COMPASSIONATE ALLOWANCE INFORMATION
CHRONIC IDIOPATHIC INTESTINAL PSEUDO OBSTRUCTION
Chronic Intestinal Pseudo Obstruction; Intestinal Pseudo Obstruction; Congenital Idiopathic Intestinal Pseudo Obstruction; Primary Intestinal Pseudo Obstruction
Chronic Idiopathic Intestinal Pseudo Obstruction (CIIPO) is a rare gastrointestinal motility (movement) disorder characterized by impairment of the muscle contractions that move food, fluid, stool or air through the gastrointestinal (digestive) tract in the absence of any mechanical obstructions or lesion(s). This condition may be caused by abnormalities or injury to the smooth muscles of the gastrointestinal tract (myogenic) or from problems with the nerves that control the muscle contractions (neurogenic). CIIPO leads to a buildup of partially digested food in the intestines. This buildup may cause abdominal swelling (distention) and pain, nausea, vomiting, and constipation or diarrhea. Affected individuals may experience loss of appetite and impaired ability to absorb nutrients, which may lead to malnutrition and weight loss.
DIAGNOSTIC TESTING, PHYSICAL FINDINGS, AND ICD-9-CM CODING
Diagnostic testing: The clinical diagnosis of CIIPO is confirmed by a combination of:
gastrointestinal manometric studies (anal manometry or esophageal manometry),
transit time measurements,
radiological findings (dilated bowel with air fluid levels),
gastric emptying radionuclide scan,
intestinal radionuclide scan,
barium swallow, barium enema,
blood test for nutritional or vitamin deficiencies,
histological examination of a full thickness biopsy of the affected intestine.
Physical findings: Individuals with CIIPO may present with severe chronic obstructive symptoms: abdominal pain, distensions/fullness, nausea/vomiting, diarrhea and/or intractable constipation, or malabsorption of nutrients leading to weight loss and/or failure to thrive.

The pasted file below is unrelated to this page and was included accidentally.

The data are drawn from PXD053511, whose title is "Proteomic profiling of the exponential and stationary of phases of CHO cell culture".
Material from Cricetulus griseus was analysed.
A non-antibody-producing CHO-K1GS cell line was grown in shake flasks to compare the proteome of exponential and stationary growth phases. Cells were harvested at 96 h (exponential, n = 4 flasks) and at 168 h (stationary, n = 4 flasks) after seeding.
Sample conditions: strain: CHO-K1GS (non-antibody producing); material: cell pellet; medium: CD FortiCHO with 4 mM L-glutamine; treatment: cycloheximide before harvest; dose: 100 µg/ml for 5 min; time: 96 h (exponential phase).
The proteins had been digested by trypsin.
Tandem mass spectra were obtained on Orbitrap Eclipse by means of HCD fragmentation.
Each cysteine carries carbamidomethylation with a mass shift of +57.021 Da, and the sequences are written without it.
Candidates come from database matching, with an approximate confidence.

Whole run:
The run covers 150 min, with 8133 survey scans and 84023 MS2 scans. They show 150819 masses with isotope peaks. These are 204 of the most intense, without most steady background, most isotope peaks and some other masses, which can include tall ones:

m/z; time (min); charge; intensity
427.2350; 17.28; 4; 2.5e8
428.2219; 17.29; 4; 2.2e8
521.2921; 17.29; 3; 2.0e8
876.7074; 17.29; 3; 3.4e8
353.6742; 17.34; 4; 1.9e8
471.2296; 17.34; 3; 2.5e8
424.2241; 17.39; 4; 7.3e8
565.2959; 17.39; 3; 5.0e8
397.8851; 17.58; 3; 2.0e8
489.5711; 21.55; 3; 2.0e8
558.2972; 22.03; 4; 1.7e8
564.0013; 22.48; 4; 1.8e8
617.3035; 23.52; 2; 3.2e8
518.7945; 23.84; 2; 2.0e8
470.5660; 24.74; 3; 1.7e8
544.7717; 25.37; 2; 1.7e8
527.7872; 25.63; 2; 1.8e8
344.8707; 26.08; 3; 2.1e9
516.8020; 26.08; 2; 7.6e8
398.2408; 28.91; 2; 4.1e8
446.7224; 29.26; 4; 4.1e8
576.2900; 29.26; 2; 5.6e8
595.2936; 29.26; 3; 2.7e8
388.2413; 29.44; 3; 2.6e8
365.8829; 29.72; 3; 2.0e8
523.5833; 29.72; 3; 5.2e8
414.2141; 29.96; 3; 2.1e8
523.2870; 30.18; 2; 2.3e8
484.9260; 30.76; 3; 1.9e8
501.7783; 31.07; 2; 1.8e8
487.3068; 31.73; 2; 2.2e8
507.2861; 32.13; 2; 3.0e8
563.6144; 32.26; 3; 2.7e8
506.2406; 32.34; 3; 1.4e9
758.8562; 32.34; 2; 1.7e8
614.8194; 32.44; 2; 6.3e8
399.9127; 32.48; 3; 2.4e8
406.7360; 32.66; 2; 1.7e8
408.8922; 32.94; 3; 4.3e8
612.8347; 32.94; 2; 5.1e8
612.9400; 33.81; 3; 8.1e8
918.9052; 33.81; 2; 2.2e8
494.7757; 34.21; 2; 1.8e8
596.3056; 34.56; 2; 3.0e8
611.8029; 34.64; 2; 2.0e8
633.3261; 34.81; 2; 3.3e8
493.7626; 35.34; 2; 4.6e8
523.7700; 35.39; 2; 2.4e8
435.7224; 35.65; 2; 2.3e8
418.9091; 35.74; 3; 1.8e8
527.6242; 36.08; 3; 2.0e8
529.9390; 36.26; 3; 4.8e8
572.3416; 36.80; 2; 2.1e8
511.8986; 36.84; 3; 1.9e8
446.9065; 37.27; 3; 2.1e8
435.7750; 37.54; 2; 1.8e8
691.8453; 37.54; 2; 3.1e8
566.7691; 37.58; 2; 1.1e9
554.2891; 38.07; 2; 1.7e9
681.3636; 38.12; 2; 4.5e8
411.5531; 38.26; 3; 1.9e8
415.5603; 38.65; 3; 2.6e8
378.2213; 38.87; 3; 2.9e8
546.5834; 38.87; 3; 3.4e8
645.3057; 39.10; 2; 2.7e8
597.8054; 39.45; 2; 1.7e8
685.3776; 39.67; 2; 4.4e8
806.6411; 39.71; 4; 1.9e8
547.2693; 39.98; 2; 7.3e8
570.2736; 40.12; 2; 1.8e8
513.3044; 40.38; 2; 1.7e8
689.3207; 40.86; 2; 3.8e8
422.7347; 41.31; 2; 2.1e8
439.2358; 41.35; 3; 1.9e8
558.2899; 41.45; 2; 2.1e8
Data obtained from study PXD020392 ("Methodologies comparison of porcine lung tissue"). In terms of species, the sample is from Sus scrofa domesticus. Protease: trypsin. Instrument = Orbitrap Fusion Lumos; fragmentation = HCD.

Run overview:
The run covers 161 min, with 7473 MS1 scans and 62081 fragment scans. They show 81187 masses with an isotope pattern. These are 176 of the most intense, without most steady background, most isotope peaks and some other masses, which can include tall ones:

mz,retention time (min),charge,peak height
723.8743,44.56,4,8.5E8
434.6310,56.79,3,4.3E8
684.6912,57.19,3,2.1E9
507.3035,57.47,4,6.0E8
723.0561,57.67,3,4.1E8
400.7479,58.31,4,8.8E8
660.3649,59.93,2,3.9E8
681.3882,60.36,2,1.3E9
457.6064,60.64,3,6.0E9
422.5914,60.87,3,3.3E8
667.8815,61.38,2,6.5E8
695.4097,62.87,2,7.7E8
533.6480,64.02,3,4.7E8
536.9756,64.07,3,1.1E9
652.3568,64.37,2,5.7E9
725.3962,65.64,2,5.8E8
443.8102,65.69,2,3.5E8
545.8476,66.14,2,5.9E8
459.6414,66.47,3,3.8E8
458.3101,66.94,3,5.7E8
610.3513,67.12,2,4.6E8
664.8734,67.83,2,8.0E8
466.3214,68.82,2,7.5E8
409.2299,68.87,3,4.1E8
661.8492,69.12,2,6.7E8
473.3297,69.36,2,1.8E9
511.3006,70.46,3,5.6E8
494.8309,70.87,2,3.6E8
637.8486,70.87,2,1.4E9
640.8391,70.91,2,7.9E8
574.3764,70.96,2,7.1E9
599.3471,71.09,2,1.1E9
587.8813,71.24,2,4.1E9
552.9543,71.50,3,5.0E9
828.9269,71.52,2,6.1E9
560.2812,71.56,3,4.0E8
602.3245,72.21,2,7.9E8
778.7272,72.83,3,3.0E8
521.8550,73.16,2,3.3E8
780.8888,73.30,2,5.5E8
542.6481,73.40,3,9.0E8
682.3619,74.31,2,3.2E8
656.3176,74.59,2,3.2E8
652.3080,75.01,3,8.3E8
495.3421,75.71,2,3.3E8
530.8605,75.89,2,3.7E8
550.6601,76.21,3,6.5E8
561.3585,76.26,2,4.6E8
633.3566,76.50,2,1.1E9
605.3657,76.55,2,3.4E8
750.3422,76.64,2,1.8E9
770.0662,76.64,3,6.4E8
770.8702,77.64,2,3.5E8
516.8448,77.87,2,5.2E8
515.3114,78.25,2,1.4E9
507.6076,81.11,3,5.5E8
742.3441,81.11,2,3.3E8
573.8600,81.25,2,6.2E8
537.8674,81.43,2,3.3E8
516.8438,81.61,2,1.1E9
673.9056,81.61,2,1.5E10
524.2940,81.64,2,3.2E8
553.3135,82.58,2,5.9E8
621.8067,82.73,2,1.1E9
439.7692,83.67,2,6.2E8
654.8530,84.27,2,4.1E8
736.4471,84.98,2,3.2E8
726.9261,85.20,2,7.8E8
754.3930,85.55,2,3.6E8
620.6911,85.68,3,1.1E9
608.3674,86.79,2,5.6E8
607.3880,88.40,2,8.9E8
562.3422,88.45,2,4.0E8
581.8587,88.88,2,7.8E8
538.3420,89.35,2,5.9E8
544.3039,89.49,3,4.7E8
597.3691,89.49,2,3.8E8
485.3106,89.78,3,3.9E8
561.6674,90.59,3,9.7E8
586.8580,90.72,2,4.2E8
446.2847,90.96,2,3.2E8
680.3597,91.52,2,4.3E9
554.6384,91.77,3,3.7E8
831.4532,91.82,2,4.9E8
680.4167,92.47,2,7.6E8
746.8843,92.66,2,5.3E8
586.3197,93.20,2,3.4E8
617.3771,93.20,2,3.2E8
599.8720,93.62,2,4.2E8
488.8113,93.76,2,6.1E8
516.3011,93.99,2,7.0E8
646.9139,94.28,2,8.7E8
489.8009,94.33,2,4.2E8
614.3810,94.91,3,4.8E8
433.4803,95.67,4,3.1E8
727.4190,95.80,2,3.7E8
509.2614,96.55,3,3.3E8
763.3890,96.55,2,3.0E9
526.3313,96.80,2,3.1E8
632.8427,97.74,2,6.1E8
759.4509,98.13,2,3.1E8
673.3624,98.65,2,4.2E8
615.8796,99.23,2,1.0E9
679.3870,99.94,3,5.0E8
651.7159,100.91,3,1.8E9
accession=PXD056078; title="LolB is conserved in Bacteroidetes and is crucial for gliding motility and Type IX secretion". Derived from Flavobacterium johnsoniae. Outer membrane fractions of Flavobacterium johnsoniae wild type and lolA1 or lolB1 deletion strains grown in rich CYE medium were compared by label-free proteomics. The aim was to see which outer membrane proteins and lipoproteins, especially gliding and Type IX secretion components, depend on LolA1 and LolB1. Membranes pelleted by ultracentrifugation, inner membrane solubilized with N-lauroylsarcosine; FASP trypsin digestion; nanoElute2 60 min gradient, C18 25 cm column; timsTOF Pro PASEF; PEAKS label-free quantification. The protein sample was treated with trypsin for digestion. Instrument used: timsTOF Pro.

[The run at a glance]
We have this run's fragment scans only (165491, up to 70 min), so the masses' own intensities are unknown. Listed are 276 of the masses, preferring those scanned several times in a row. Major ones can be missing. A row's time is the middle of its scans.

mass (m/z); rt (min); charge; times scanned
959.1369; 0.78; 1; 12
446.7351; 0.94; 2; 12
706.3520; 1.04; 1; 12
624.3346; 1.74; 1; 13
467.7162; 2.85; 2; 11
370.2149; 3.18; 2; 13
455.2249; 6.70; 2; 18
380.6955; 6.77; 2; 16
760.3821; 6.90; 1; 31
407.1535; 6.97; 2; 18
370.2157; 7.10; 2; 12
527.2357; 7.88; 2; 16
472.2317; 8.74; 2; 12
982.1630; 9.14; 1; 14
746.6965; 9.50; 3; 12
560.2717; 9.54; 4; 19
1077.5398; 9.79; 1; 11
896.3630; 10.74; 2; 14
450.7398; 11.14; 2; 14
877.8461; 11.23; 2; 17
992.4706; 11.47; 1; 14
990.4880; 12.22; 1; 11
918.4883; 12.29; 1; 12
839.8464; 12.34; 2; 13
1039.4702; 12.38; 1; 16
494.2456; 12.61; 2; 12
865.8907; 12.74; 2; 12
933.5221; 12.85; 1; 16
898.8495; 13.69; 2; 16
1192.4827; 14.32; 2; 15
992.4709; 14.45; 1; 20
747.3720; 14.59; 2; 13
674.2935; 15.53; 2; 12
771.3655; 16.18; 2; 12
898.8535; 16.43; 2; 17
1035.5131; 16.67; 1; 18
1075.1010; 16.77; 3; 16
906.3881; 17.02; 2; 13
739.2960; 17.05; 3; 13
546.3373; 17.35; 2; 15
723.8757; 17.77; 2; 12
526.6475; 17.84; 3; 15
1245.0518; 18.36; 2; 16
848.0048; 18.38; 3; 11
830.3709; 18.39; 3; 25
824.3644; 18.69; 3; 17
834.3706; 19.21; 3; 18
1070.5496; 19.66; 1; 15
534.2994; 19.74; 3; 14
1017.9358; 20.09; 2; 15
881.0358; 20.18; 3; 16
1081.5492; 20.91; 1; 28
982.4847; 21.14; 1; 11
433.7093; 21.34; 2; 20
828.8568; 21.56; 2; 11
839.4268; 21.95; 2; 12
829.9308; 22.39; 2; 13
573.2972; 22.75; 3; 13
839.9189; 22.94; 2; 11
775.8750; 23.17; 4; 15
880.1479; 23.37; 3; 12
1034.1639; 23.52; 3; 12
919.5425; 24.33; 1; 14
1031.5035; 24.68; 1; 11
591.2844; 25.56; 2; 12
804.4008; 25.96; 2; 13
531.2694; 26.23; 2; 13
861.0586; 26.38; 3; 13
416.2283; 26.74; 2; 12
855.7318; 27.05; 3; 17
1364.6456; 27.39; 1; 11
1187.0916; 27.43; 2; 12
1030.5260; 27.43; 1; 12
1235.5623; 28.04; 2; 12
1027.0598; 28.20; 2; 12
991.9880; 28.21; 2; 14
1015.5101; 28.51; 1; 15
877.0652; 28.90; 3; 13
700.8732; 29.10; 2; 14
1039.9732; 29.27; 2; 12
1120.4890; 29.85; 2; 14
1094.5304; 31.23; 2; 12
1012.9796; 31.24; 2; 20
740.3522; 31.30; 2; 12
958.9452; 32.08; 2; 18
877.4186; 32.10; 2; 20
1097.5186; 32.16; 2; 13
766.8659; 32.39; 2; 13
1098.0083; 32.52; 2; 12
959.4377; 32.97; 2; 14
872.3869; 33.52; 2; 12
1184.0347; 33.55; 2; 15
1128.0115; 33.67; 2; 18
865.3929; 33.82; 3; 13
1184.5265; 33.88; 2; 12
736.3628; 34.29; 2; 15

ONSET AND PROGRESSION
CIIPO can occur in people of any age, but it develops primarily in children and may be present at birth. In severe cases, intestinal transplantation may be utilized in children who are dependent on total parenteral nutrition (TPN- an intravenous administration of a solution of essential nutrient needed by individuals who are unable to ingest food) or TPN management failure. In adults, CIIPO is commonly a secondary complication of other conditions such as scleroderma and other connective tissue conditions, diabetes, neurologic disease, use of narcotics with anticholinergic properties, hypothyroidism infection, paraneoplastic syndromes, amyloidosis, and radiation enteritis. CIIPO is a severe disease which may lead to potentially life-threatening complications over time. Long term outcome is generally poor despite surgical and medical therapies.
There is no definitive cure for CIIPO. Treatment is symptom specific to reduce complications. Medications such as prokinetics (Domperidone, Cisapride, or Erythromycin) to increase the frequency of contractions; analgesics (relief from pain); or antibiotics to treat bacterial overgrowth may be prescribed; nutritional support (PEG jejunostomy, total parenteral nutrition (TPN); and surgical interventions (colonoscopy, bypass, limited resection, decompression stoma) may be utilized. Management of CIIPO requires a multidisciplinary approach including a dietician to address nutritional deficiencies; gastroenterologist; pediatric gastroenterologist; pain management specialist or psychologist depending on the cause of the disorder, the extent and location of intestine involved and the severity of symptoms.
SUGGESTED PROGRAMMATIC ASSESSMENT*
Suggested MER for evaluation:
Clinical history and examination that describes the diagnostic features of the impairment, and physical findings.
Imaging studies including x-rays, ultrasound, computerized axial tomography (CAT) scans, magnetic resonance imaging (MRI) and radionuclide scans.
Suggested Listings for Evaluation:
105.08 A and B
Listing level severity must be documented.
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* Adjudicators may, at their discretion, use the Medical Evidence of Record or Listings suggested to evaluate the claim. However, the decision to allow or deny the claim rests with the adjudicator.